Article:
The Business Plan: Why and How to?
The business plan is a document allowing to define a project idea and to understand the transition from a concept to a concrete project. It is composed of 2 main parts: the qualitative and descriptive one and the financial part.
Introduction to business plan
The Business Plan (BP) is the operational, financial, and clear extension of the Business Model (more information on the business model here). It is a formal presentation document of the strategy of the company, the vision of the leader, how the business model will be implemented, the financial situation and the future activities of the company. The BP is composed of two main parts:
The qualitative part composed of the executive summary, the company description, the solutions and/or products to be developed, the competitive and market analysis, the lead team presentation, the marketing and sales strategies, and the legal aspects of the project.
The financial forecast in which are presented the financial data, the financial projections, and the expected funding opportunities.
The business plan aims
The BP is an essential document for the creation of your project. It allows to:
Describe the project, identify the team (mainly the managing team), and the project environment.
Justify the quality of the opportunity and identify the risks that may encounter the project implementation.
Structure and organize the project. The BP is the roadmap of the project.
Communicate and convince the partners and investors.
The information of the business plan
The BP collects the information required to understand the dimensions of the project and measure its potential performances:
Information on project leader and the dedicated team.
Products and markets.
The BP must be highly structured, organized, coherent, and precise.
How to build your business plan
A business plan is a document of 15 pages approximately. It is composed of two main parts: the qualitative part and the financial forecast.
The qualitative part:
This part contents must show:
The executive summary.
The project/company main idea.
The whole team: managing team, scientific/technical team, marketing team, etc.
The solutions and/or the products to be developed.
The aimed markets, their size, their requirements, etc. (market analysis):
o The total available market: how big is the market you aim to address.
o The served available market: how many can you reach with your sales channels.
o The targeted market: who will be the most likely buyers, locations aimed, the percentage of the market you are aiming, etc.
The marketing and sales strategies and channels.
The legal aspects of your projects, regulations, norms, Intellectual Property management, Freedom to Operate, etc.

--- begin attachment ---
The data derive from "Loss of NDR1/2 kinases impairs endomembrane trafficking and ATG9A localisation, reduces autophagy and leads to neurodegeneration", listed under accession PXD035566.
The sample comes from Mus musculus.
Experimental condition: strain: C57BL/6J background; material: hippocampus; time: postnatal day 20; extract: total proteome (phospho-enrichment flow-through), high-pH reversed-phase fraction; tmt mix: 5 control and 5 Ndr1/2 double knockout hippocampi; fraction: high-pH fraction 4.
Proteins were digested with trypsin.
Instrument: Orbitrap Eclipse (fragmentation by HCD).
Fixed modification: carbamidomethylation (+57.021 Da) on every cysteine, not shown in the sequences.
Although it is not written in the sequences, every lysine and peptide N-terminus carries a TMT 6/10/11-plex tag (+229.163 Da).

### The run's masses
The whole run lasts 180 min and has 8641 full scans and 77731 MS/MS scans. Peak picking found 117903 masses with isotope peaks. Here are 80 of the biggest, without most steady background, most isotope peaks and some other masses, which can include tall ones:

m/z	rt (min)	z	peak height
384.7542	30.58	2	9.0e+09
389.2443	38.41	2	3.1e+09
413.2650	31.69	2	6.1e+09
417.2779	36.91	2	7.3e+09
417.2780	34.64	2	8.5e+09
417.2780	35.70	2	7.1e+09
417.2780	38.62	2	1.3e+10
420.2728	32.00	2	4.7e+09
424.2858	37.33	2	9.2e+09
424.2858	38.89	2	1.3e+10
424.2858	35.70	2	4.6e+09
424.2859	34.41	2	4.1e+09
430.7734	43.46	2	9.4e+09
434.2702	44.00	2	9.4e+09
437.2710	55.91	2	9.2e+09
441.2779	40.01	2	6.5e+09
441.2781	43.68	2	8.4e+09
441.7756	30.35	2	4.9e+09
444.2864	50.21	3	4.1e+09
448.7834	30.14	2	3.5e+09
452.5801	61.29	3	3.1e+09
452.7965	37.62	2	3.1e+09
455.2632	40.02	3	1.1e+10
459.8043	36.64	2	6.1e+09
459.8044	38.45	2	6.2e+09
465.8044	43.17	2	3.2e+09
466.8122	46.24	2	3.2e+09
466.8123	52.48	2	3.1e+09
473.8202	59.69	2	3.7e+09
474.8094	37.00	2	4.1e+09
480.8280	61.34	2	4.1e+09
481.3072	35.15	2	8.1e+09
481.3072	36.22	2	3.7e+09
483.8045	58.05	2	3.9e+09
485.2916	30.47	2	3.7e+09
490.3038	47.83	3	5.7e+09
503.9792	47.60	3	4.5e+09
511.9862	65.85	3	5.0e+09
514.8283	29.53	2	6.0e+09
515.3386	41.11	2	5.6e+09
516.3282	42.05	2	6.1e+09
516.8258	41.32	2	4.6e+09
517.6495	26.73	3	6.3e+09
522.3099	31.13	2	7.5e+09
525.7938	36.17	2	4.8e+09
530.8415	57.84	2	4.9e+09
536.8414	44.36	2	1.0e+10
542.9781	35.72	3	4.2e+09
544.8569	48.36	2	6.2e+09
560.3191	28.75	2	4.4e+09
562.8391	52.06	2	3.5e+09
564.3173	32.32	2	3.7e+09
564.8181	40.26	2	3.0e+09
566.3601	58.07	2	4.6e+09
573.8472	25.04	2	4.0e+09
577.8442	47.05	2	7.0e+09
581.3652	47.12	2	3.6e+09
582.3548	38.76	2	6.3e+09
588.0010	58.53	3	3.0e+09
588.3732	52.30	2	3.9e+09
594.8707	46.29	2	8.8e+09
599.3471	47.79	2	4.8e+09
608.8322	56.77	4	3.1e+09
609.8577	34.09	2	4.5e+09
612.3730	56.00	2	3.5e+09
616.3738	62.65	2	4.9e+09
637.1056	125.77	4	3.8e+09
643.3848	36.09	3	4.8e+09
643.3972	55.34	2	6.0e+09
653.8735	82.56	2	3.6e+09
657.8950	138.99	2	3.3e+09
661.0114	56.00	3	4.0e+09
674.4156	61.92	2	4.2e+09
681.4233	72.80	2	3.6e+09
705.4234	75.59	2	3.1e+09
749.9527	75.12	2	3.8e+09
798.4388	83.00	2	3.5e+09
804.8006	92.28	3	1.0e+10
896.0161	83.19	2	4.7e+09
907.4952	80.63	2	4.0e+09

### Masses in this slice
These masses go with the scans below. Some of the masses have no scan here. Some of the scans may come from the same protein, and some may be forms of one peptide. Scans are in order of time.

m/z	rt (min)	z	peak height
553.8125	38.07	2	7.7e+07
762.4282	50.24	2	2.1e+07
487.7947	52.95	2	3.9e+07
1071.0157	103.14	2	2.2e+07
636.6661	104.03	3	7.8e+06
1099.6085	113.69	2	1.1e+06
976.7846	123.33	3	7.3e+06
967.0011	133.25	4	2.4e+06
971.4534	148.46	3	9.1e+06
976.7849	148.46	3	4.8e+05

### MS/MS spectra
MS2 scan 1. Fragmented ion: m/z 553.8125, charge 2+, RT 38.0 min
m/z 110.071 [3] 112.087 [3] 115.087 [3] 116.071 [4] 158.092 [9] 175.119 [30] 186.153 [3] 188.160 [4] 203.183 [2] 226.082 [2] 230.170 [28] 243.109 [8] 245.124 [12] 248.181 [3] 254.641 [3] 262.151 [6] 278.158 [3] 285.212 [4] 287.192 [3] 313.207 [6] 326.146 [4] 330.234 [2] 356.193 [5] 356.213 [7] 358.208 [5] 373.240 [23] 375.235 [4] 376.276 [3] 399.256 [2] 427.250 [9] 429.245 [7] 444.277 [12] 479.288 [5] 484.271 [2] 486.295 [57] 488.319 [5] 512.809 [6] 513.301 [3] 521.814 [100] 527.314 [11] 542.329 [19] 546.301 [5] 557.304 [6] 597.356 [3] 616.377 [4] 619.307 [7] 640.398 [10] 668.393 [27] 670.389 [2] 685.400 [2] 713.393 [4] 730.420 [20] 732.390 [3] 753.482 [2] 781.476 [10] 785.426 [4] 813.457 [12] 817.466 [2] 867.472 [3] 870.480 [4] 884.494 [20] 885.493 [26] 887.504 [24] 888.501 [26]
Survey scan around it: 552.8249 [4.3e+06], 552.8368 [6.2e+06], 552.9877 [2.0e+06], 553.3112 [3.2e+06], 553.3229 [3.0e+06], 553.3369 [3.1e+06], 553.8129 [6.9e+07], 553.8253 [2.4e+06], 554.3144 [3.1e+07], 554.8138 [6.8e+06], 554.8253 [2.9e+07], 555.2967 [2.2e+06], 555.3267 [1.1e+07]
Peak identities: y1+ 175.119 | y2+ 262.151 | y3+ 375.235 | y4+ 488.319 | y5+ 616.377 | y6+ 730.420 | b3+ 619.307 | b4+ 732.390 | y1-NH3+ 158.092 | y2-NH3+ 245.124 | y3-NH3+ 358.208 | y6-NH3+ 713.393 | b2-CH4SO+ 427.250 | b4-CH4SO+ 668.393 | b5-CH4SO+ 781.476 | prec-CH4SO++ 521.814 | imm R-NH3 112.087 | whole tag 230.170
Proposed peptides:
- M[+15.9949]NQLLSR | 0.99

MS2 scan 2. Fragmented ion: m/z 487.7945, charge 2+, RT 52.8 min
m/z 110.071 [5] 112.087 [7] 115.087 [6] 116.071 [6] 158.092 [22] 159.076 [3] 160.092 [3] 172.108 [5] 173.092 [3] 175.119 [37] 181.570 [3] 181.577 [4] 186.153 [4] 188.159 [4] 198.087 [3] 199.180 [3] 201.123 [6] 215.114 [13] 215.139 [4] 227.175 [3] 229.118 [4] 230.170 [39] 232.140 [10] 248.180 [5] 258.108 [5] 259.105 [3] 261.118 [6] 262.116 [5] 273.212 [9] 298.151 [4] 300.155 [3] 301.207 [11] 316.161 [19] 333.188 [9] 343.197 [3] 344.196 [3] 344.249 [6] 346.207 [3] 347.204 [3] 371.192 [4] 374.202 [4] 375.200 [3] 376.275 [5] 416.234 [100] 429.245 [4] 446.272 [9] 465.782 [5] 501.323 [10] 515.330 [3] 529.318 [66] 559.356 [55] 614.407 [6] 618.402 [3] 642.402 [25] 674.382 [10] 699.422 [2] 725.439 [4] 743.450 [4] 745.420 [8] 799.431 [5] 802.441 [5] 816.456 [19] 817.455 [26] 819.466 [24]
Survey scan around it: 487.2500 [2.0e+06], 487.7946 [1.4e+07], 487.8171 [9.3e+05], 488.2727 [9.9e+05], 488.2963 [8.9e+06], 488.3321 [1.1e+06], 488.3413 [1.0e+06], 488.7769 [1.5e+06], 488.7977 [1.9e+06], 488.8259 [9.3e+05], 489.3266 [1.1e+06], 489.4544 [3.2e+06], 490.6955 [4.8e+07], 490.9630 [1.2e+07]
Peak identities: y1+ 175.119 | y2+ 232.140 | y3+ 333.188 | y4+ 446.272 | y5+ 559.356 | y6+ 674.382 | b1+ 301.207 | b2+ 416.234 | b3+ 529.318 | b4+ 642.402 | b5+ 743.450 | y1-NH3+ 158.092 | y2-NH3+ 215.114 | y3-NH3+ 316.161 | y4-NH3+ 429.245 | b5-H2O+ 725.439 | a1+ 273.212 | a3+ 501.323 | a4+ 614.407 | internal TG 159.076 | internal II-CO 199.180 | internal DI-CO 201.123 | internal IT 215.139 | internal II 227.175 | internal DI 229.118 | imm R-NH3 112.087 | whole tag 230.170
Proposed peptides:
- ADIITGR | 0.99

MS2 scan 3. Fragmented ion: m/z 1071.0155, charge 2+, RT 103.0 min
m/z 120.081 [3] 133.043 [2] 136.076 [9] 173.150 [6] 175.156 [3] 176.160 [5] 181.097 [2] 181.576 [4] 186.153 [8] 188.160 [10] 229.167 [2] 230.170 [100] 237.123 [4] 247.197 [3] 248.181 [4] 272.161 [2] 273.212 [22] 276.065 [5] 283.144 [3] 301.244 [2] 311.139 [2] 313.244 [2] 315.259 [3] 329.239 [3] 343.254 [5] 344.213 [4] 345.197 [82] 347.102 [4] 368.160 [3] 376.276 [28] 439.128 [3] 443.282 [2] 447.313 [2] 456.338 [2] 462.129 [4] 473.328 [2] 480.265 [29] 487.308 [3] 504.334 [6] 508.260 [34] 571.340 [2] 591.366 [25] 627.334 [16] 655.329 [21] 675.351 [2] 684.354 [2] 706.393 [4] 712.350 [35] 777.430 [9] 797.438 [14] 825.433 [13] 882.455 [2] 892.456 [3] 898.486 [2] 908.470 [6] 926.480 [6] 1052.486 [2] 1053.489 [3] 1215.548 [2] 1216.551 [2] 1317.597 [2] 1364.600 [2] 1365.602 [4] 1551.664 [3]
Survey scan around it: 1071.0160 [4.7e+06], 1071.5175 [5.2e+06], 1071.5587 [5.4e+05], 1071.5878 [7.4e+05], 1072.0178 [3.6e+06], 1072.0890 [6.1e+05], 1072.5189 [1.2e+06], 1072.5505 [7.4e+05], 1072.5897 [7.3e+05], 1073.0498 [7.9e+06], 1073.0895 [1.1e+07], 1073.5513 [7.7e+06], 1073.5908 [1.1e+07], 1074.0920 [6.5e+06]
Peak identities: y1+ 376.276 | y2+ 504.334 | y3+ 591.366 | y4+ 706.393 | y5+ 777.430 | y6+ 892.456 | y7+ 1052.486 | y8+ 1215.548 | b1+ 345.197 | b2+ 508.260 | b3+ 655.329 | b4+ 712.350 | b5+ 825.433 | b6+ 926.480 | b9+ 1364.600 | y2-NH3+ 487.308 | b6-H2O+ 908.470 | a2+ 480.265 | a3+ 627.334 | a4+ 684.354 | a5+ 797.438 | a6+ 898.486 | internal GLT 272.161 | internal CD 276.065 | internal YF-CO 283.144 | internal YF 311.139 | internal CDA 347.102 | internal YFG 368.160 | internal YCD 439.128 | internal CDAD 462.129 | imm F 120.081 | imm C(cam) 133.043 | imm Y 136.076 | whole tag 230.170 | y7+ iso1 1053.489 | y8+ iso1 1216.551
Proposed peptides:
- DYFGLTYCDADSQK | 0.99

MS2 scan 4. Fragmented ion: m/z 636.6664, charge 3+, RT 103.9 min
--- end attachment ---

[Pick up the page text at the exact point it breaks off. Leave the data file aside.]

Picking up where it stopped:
The barriers/risks (financial, technical, legal) you may encounter and how you intend to mitigate and overcome them.
The financial forecast
It is your financial plan. It translates your business model in forecasts figures. Indeed, it describes your objectives and actions in expected turnover and needed investments and costs to be engaged.
This will allow you to think about the following questions:
What are the means allowing to leverage the development of your project and what are the associated costs?
How are you going to create turnover?
Which costs should be engaged to create this turnover?
What are the required investments?
Thus, four different modules should be investigated and estimated in your business plan: the sales, the investments, the expenses and the Working Capital Requirement (WCR).
Those are estimated thanks to a thorough market analysis, potential customers, first customers/alpha testers, competitors, commercial strategy, technology selection, etc. You should present this in a clear and precise manner showing a good knowledge of your project ecosystem.
Those are all the costs to be engaged to allow the deployment of the developed solution/product/service. These costs are considered as “expenses” in your company accounts but in your BP they must be considered as investments for the company. For example, the expenses related to the research & development, marketing, commercial activity are considered as investments for the company.
These are the sum of your fixed and variable costs. The fixed costs (salaries, rent, leasing, etc.) are independent from your turnover. The variable costs (raw materials, purchase of good or services, depreciation costs, etc.) vary as a function of your turnover.
The Working Capital Requirement (WCR)
It is the amount of money required to cover the lags between the collection of sales (payments from customers) and the disbursement of expenses (payments to suppliers). It can be calculated as follows:
WCR = Inventory + Accounts Receivable – Accounts Payable
The inventory are the stocks of the company.
Receivable accounts can be sales, tax credit for research, recoverable VAT, etc. Those are the money due to a company in the short term.
Accounts payable are amounts due to suppliers for goods or services.
The BP is a tool that formalizes the process of transitioning to the action plan. It allows to translate the project into concrete actions permitting to implement a schedule and financial forecast.
Interested in project management topics? Subscribe to NETO Innovation website to receive our management related posts directly in your inbox.
Follow us on social medias and keep up to date with our latest news: